Wednesday, December 28, 2011

The Unreliability of Home Valuation Websites

           In the shifting sands of today’s real estate market how do you get a true view of the value of a property?
For years, realtors were the gatekeepers to that information.  In fact, supplying a recommendation for what you might sell your property for was part of their job description. An individual could access that information – with painstaking difficulty, visiting the courthouse for tax assessments and for sales prices of comparable properties.
But in today’s instant access to online information – all that has changed.  With the click of a mouse you can visit Zillow or and get an estimate in seconds – with no real estate agent attached.
A blessing for consumers?  Maybe, but it’s mixed at best. Both sellers, buyers and even voyeurs are finding online real estate estimates change at an alarming rate.
In The Fuzzy Math of Home Values on SmartMoney.Com (, Alyssa Abkowitz describes some astonishing examples of inaccuracies on popular home valuation websites. For example, Jason Gonsalvez found his Sacramento home was valued on one site for $550,000  - $200,000 below his mortgage, on another for $640,000. But the real- life appraisal for refinancing was $1.5 million. And that’s just one example: inaccuracies abound. According to Abkowitz, “Evaluations that are 20, 30 or even 50 percent higher or lower than a property’s eventual sale price are not uncommon."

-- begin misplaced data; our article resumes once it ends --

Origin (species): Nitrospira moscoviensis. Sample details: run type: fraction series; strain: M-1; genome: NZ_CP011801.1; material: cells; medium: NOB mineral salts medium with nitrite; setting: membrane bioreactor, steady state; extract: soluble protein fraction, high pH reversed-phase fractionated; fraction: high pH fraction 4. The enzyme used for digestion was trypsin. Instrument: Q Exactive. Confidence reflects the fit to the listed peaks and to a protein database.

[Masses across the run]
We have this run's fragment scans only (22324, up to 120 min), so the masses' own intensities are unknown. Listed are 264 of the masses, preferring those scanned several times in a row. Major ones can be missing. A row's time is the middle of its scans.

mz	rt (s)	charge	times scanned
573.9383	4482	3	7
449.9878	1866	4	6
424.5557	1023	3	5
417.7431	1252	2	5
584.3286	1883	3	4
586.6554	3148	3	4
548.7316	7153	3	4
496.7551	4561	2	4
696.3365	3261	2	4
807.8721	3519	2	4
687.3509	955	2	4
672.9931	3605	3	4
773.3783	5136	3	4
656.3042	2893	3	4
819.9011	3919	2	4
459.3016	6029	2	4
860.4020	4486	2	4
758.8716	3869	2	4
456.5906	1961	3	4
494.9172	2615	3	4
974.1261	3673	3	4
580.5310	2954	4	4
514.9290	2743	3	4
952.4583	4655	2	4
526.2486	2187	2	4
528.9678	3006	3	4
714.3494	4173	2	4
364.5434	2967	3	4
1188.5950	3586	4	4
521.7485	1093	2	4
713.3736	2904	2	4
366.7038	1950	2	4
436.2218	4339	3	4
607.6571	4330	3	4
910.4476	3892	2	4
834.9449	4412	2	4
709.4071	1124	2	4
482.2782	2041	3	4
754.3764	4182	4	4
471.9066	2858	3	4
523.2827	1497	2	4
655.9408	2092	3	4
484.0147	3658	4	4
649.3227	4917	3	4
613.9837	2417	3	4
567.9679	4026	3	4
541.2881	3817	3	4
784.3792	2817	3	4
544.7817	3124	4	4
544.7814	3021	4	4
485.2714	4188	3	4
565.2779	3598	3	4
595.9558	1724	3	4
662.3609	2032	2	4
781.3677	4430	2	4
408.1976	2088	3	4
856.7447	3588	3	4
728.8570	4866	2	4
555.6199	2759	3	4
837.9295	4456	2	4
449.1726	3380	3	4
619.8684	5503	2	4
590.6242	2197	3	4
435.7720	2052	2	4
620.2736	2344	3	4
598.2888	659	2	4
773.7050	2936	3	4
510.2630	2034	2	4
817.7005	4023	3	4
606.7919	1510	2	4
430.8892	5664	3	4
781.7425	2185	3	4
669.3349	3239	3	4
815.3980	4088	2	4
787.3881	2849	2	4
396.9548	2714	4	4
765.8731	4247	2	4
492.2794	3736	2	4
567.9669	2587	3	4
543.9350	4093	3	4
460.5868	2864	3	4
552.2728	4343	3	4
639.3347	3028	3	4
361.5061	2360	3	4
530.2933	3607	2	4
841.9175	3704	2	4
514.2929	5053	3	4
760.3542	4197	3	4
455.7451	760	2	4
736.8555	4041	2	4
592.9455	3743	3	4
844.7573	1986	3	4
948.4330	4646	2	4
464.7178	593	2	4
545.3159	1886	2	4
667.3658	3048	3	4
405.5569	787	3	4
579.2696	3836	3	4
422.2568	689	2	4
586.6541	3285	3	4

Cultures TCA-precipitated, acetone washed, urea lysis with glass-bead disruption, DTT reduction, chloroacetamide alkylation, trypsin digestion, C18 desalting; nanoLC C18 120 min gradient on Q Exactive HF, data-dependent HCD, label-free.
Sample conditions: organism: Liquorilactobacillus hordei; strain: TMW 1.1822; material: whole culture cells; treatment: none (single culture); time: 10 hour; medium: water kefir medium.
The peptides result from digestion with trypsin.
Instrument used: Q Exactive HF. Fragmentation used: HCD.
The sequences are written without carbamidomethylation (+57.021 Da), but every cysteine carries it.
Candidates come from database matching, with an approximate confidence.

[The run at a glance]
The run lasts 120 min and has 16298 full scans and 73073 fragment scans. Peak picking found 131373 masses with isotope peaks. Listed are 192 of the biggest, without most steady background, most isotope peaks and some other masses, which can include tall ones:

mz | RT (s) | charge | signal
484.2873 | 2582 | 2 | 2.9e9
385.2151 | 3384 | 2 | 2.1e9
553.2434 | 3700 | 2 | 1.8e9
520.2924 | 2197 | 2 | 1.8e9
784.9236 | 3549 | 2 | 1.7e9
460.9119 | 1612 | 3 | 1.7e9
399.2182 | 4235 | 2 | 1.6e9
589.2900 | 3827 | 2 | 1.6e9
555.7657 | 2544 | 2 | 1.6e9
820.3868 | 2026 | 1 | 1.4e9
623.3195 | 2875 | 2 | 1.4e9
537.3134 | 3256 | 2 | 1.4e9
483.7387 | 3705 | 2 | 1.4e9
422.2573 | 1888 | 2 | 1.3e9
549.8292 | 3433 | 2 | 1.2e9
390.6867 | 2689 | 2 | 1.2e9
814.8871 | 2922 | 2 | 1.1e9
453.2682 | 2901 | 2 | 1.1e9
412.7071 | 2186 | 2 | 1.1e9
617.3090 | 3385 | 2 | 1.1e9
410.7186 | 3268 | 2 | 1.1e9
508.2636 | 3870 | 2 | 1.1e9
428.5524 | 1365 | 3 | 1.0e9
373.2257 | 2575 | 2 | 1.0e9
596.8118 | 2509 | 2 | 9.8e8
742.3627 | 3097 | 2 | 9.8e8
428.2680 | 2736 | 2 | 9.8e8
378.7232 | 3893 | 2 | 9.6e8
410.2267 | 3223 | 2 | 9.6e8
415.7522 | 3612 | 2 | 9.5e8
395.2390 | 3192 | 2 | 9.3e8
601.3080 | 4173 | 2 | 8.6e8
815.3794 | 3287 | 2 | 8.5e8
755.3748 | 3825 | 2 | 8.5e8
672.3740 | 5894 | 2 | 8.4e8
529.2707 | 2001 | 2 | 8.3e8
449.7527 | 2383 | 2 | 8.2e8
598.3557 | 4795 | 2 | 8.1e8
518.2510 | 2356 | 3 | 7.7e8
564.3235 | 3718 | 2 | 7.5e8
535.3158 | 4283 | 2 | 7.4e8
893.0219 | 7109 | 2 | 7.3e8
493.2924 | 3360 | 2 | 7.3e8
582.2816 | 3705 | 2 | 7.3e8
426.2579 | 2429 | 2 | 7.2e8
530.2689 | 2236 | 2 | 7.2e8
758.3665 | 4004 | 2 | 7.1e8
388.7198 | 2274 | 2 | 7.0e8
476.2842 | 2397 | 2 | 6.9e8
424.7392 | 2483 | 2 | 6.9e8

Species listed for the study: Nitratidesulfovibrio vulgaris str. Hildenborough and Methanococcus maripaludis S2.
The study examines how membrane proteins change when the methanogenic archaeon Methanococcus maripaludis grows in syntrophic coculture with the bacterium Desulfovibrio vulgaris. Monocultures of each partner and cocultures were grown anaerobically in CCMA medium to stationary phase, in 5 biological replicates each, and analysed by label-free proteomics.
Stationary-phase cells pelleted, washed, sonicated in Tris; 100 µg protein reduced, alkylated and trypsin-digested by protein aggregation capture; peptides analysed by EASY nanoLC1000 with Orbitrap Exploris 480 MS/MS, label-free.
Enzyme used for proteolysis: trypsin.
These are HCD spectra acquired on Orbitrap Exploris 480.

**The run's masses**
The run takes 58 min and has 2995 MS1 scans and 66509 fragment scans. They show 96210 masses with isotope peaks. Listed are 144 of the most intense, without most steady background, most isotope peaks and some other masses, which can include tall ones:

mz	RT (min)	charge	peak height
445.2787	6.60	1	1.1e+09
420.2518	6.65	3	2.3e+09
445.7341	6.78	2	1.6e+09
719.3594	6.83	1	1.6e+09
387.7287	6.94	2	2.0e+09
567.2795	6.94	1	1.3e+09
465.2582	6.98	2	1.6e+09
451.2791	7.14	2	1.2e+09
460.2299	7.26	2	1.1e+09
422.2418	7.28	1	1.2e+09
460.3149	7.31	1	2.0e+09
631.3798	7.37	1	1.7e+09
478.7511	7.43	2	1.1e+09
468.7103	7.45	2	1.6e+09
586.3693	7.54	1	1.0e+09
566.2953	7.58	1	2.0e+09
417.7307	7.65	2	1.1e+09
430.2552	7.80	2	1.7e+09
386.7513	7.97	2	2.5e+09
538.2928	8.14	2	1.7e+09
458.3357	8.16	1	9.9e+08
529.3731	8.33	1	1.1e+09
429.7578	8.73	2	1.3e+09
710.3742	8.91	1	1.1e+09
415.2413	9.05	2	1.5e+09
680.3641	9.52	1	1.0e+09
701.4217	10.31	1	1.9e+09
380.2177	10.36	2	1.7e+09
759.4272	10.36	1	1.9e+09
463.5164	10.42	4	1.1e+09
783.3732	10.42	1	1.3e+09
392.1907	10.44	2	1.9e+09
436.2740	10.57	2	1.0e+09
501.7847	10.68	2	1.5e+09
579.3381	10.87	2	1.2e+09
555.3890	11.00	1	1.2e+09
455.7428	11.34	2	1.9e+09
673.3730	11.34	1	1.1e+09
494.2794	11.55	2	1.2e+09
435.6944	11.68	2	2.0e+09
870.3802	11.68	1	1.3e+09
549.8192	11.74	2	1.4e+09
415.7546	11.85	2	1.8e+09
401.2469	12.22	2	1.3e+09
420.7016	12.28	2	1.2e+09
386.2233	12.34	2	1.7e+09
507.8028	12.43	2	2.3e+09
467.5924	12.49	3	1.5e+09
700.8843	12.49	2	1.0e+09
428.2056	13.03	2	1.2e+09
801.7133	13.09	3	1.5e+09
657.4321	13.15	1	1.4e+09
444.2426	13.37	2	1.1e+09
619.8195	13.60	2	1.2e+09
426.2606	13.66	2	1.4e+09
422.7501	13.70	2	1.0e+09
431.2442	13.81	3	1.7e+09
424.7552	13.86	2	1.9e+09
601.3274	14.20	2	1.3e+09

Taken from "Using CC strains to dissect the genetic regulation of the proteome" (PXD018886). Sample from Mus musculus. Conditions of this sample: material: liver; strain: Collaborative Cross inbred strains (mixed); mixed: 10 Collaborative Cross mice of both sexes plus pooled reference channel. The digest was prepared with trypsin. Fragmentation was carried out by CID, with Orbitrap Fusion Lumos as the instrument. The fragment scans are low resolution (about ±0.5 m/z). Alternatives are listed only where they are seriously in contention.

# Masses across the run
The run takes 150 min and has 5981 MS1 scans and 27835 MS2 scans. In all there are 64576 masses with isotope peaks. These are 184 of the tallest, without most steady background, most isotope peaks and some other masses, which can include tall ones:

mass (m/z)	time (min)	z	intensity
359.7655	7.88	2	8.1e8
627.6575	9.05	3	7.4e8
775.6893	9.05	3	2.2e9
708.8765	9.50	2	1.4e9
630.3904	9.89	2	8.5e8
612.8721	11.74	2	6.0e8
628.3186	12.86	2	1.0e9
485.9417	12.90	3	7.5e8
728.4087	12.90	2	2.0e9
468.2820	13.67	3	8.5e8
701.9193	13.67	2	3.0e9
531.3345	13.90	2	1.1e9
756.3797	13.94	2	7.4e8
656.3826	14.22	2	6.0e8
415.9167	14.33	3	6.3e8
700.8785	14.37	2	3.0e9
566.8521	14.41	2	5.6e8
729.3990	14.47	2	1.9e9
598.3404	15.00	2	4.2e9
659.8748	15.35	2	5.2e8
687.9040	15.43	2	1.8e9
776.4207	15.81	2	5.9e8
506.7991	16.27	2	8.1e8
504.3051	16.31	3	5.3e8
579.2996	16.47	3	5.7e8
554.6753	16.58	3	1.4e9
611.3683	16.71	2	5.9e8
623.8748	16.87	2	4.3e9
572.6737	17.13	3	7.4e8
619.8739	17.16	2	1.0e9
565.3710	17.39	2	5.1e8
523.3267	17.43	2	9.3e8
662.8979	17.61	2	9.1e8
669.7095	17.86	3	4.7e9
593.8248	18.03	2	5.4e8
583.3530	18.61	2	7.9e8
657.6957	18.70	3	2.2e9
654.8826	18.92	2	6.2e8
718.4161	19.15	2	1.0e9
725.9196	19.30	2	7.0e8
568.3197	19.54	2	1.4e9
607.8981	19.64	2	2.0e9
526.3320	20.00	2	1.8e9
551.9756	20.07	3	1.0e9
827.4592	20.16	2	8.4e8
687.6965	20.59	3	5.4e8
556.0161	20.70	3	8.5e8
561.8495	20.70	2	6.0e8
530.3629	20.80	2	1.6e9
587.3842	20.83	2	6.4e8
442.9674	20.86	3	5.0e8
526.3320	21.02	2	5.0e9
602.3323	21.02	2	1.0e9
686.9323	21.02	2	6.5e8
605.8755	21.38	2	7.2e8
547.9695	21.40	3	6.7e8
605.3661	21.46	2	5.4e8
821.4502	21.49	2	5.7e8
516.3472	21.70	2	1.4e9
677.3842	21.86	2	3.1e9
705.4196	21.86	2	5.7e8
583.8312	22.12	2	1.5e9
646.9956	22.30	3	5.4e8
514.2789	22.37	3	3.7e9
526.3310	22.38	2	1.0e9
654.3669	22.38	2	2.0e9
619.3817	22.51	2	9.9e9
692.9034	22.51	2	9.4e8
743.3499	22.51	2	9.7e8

And there can be adverse consequences. An inflated valuation can give home owners an unrealistically high expectation of what their home is worth and make them inflexible on pricing. A too low estimate could encourage buyers to make low ball offers on property they believe is over priced.
So what’s a consumer to do?
Until these websites improve, consider their estimates much like weather predictions, or hot tips on the races; guesstimates at best.  If you want to determine the value of a property – accurately – the best way is the old-fashioned way: find a good real estate agent. 

Friday, December 23, 2011

Are Echo Boomers Holding Back the Housing Recovery?